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News Link • Hacking, Cyber Security

Here’s a Good Reason to Encrypt Your Data

• David Kravets via

There’s many reasons to password-protect — or encrypt — one’s digital data. Foremost among them is to protect it during a security breach.

Another top reason is to keep the government out of your hard drive.

The issue is front and center as a federal magistrate is refusing to order a Wisconsin computer scientist to decrypt his data that the authorities seized from kiddie-porn suspect Jeffrey Feldman. The reason is simple: The Fifth Amendment right against compelled self-incrimination protects even those suspected of unsavory crimes, according to U.S. Magistrate William Callahan Jr. of Wisconsin, who wrote:

This is a close call, but I conclude that Feldman’s act of production, which would necessarily require his using a password of some type to decrypt the storage device, would be tantamount to telling the government something it does not already know with ‘reasonably particularity’—namely, that Feldman has personal access to and control over the encrypted storage devices. Accordingly, in my opinion, Fifth Amendment protection is available to Feldman. Stated another way, ordering Feldman to decrypt the storage devices would be in violation of his Fifth Amendment right against compelled self-incrimination. (.pdf)

Hanni Fakhoury, a staff attorney with the Electronic Frontier Foundation, stressed that the decision was important, and not because it might hinder a kiddie-porn prosecution.

“This isn’t just about child porn. It’s about anything on your computer that prosecutors or government officials may want,” he said in a telephone interview.

Federal prosecutors did not immediately respond for comment, but said in court papers they have spent months trying to decrypt the data.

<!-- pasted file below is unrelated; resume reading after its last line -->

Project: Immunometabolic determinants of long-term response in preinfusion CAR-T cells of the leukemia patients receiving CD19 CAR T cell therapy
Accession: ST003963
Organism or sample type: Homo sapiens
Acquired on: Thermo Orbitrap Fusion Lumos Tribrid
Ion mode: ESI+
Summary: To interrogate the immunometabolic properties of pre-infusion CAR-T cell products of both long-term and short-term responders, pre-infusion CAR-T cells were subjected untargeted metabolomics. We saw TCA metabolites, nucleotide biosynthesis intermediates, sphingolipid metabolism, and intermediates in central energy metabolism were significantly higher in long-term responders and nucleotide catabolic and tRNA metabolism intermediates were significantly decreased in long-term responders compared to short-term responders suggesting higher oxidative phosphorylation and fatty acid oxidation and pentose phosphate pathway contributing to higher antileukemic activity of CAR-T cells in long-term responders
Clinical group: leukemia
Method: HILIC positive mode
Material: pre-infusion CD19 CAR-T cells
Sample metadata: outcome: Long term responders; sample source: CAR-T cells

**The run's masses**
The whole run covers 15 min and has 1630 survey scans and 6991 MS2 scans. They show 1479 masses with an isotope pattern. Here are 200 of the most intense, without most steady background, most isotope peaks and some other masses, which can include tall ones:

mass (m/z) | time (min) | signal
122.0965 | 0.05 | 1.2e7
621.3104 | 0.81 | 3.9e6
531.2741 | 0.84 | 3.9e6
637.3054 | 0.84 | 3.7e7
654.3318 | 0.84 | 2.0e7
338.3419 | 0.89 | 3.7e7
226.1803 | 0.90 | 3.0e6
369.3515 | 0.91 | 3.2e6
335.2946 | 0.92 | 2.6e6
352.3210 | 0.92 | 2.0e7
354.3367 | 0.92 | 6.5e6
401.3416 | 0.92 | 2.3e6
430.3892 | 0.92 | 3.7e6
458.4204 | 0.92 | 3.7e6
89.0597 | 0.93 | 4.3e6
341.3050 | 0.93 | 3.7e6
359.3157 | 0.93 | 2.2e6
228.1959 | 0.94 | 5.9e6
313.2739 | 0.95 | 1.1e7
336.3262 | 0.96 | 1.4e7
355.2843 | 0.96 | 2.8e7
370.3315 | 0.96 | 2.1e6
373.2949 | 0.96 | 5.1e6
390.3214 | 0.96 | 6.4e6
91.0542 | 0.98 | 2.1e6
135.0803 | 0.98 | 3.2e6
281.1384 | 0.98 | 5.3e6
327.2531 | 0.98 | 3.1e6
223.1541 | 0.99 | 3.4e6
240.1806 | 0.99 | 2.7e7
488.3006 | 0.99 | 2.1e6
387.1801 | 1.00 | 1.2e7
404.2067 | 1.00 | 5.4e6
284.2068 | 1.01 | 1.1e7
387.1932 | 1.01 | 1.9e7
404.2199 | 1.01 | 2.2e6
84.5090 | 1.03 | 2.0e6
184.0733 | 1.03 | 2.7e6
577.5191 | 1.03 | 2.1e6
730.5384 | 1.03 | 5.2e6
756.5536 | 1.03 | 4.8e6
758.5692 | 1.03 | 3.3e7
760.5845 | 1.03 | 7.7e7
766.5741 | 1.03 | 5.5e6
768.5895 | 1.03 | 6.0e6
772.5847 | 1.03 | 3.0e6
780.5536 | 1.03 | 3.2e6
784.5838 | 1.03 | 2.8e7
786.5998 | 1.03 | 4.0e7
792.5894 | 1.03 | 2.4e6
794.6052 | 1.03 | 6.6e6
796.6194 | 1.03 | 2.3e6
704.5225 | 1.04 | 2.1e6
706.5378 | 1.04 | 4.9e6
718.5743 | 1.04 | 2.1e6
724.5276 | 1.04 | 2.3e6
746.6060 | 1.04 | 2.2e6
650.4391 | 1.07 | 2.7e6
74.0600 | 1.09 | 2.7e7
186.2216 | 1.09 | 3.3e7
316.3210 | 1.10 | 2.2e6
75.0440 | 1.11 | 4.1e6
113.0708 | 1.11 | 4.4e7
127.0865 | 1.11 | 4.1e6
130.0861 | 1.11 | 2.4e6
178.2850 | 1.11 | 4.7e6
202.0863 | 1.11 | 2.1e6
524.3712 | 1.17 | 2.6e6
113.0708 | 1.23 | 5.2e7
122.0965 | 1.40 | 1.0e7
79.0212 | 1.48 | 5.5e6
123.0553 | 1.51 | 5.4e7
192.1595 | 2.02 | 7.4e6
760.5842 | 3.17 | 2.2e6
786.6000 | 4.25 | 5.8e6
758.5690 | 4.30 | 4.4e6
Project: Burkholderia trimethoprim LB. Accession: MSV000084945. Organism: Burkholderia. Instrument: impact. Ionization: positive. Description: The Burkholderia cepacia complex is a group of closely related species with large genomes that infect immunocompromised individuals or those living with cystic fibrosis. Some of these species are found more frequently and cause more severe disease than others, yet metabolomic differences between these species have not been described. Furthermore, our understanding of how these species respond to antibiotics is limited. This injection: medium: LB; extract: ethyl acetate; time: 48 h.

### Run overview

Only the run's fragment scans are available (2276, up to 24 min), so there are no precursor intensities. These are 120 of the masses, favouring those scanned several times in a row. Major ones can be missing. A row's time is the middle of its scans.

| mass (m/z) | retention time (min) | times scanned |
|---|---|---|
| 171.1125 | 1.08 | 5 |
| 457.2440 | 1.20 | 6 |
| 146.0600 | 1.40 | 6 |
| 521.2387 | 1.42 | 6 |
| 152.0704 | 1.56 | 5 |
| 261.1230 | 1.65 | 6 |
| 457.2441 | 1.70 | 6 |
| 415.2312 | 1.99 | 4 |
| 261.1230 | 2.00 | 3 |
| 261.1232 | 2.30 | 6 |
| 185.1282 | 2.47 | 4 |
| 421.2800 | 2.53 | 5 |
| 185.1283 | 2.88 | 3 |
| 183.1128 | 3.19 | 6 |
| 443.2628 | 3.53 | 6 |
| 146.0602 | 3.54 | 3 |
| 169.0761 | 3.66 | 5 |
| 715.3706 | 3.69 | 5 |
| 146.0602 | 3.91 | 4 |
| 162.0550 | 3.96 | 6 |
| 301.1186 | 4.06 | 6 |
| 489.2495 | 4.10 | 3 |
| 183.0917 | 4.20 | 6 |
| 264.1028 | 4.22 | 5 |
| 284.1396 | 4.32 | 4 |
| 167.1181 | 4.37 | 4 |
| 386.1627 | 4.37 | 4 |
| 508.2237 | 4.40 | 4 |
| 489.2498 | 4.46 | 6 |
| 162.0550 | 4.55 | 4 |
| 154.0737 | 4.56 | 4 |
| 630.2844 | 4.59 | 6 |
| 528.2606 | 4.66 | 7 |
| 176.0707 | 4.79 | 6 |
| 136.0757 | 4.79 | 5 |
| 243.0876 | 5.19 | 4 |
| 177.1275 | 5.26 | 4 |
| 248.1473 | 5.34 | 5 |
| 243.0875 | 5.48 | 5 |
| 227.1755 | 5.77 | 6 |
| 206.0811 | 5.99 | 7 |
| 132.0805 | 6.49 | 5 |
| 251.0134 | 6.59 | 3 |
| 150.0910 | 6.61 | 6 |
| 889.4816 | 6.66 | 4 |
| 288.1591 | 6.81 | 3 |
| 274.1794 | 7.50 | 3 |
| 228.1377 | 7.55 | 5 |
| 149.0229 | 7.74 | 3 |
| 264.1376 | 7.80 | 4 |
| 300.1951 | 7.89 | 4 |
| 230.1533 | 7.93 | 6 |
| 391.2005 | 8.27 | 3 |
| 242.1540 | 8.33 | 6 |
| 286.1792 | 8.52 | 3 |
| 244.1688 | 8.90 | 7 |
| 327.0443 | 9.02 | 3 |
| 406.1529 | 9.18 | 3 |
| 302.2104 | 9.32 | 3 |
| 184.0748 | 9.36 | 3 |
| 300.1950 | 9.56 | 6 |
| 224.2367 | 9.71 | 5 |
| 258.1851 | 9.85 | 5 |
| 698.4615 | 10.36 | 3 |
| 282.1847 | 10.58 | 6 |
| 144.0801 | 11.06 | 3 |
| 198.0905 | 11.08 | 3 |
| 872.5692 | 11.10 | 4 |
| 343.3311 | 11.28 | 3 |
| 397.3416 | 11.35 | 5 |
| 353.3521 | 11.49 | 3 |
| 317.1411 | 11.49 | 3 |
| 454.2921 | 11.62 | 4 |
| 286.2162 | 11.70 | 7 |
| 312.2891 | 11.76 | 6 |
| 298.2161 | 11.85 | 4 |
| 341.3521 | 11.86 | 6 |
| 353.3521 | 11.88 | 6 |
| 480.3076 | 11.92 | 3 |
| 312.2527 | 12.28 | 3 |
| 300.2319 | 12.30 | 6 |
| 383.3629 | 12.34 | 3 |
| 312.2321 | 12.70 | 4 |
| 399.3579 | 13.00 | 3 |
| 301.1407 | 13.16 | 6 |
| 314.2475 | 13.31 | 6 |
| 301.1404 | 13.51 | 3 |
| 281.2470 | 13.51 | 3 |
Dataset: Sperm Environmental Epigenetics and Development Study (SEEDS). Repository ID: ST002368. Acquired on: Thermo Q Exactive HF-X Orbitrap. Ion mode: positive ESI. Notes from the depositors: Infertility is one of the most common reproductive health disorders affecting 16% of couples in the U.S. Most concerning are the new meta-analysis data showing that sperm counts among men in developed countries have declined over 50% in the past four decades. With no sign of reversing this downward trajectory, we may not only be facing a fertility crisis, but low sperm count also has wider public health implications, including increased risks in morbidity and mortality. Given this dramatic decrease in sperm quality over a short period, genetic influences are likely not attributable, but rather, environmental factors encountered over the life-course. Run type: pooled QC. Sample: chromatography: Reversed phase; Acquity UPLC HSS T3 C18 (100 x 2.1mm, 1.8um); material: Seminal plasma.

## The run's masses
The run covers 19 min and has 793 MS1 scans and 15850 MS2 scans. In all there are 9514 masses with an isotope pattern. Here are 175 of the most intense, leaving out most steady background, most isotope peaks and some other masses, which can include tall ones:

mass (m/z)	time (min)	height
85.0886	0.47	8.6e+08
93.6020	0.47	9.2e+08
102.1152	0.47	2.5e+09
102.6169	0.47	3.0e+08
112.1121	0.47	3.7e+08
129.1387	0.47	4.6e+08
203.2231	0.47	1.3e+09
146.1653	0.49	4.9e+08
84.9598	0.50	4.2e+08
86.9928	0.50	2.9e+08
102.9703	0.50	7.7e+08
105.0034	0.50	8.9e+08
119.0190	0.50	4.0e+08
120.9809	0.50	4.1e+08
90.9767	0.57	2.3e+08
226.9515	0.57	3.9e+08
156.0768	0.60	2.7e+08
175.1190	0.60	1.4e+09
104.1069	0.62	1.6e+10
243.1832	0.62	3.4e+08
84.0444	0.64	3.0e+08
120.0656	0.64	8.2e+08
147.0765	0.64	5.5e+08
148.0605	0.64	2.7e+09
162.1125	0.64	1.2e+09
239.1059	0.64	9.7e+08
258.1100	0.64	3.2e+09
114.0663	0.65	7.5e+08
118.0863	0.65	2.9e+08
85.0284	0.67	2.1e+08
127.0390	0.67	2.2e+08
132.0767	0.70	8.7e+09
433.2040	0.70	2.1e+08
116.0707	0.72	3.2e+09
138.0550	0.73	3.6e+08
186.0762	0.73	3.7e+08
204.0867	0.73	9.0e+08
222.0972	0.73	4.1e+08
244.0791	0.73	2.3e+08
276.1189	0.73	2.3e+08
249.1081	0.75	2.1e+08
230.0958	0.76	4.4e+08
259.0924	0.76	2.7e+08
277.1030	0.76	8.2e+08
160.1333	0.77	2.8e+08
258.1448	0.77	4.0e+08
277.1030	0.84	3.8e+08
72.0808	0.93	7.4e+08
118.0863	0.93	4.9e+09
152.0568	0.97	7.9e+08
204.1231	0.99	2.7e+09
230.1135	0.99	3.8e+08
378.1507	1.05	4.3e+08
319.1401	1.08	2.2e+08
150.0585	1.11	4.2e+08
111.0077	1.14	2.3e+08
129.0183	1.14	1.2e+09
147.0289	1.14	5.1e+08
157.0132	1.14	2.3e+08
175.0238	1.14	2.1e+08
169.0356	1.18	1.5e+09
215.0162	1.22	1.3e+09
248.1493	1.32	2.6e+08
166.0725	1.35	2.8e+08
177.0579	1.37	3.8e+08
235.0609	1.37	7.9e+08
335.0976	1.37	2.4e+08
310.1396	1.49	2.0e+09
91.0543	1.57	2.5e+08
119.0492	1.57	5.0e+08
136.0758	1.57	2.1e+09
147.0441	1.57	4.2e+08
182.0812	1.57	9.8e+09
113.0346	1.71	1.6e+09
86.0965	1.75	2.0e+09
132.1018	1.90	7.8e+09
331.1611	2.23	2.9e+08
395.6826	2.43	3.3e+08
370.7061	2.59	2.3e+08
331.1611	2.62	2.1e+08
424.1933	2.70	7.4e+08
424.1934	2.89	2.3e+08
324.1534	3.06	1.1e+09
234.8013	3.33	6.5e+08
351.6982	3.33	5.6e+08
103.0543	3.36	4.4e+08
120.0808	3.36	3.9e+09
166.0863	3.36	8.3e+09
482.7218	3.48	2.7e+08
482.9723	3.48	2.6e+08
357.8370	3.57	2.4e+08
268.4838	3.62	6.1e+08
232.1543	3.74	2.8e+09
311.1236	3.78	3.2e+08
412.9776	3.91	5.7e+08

“The FBI is performing admirable in the digital arms race between those seeking to hide evidence of their wrongdoing through encryption and law enforcement officers seeking to uncover that evidence; but the expense in time and resources in investigating cases like this one is beginning to inhibit the provision of justice,” the government said (.pdf)  in seeking the magistrate to compel the suspect to unlock the data.

2 Comments in Response to

Comment by Ed Price
Entered on:

Are you running Windows XP Home Edition? Do you have it passworded with the standard Windows login screen? If you think your data is safe from prying eyes, you are mistaken.

If a data thief downloads Slacko Puppy from, and burns himself an Operating System disk or USB drive, he has your data... if it is not encrypted, that is.

With the above Slacko Puppy OS, a thief can start your computer off that drive, and completely bypass your login password, and steal all your data. And there are other, small Operating Systems that can do the same.

Microsoft knew this could be done years ago, long before they created the XP system. But do you know what Microsoft didn't do? They didn't add an encryption option right in the Operating System package that they offered to the general public. At least, I haven't been able to find it on my system.

I haven't examined later versions of Windows, but it wouldn't surprise me if Windows 8 - the latest version - did NOT have, as part of the standard package, a method for encrypting the whole hard drive, or at least some part of it.

Your data is not safe from prying eyes.

Comment by Ed Price
Entered on:

Decrypt the computer? Didn't they have enough evidence to convict without the computer? If they didn't, they shouldn't have even taken the computer in the first place.

Get those bastard Constitution breakers off our private property and out of our lives.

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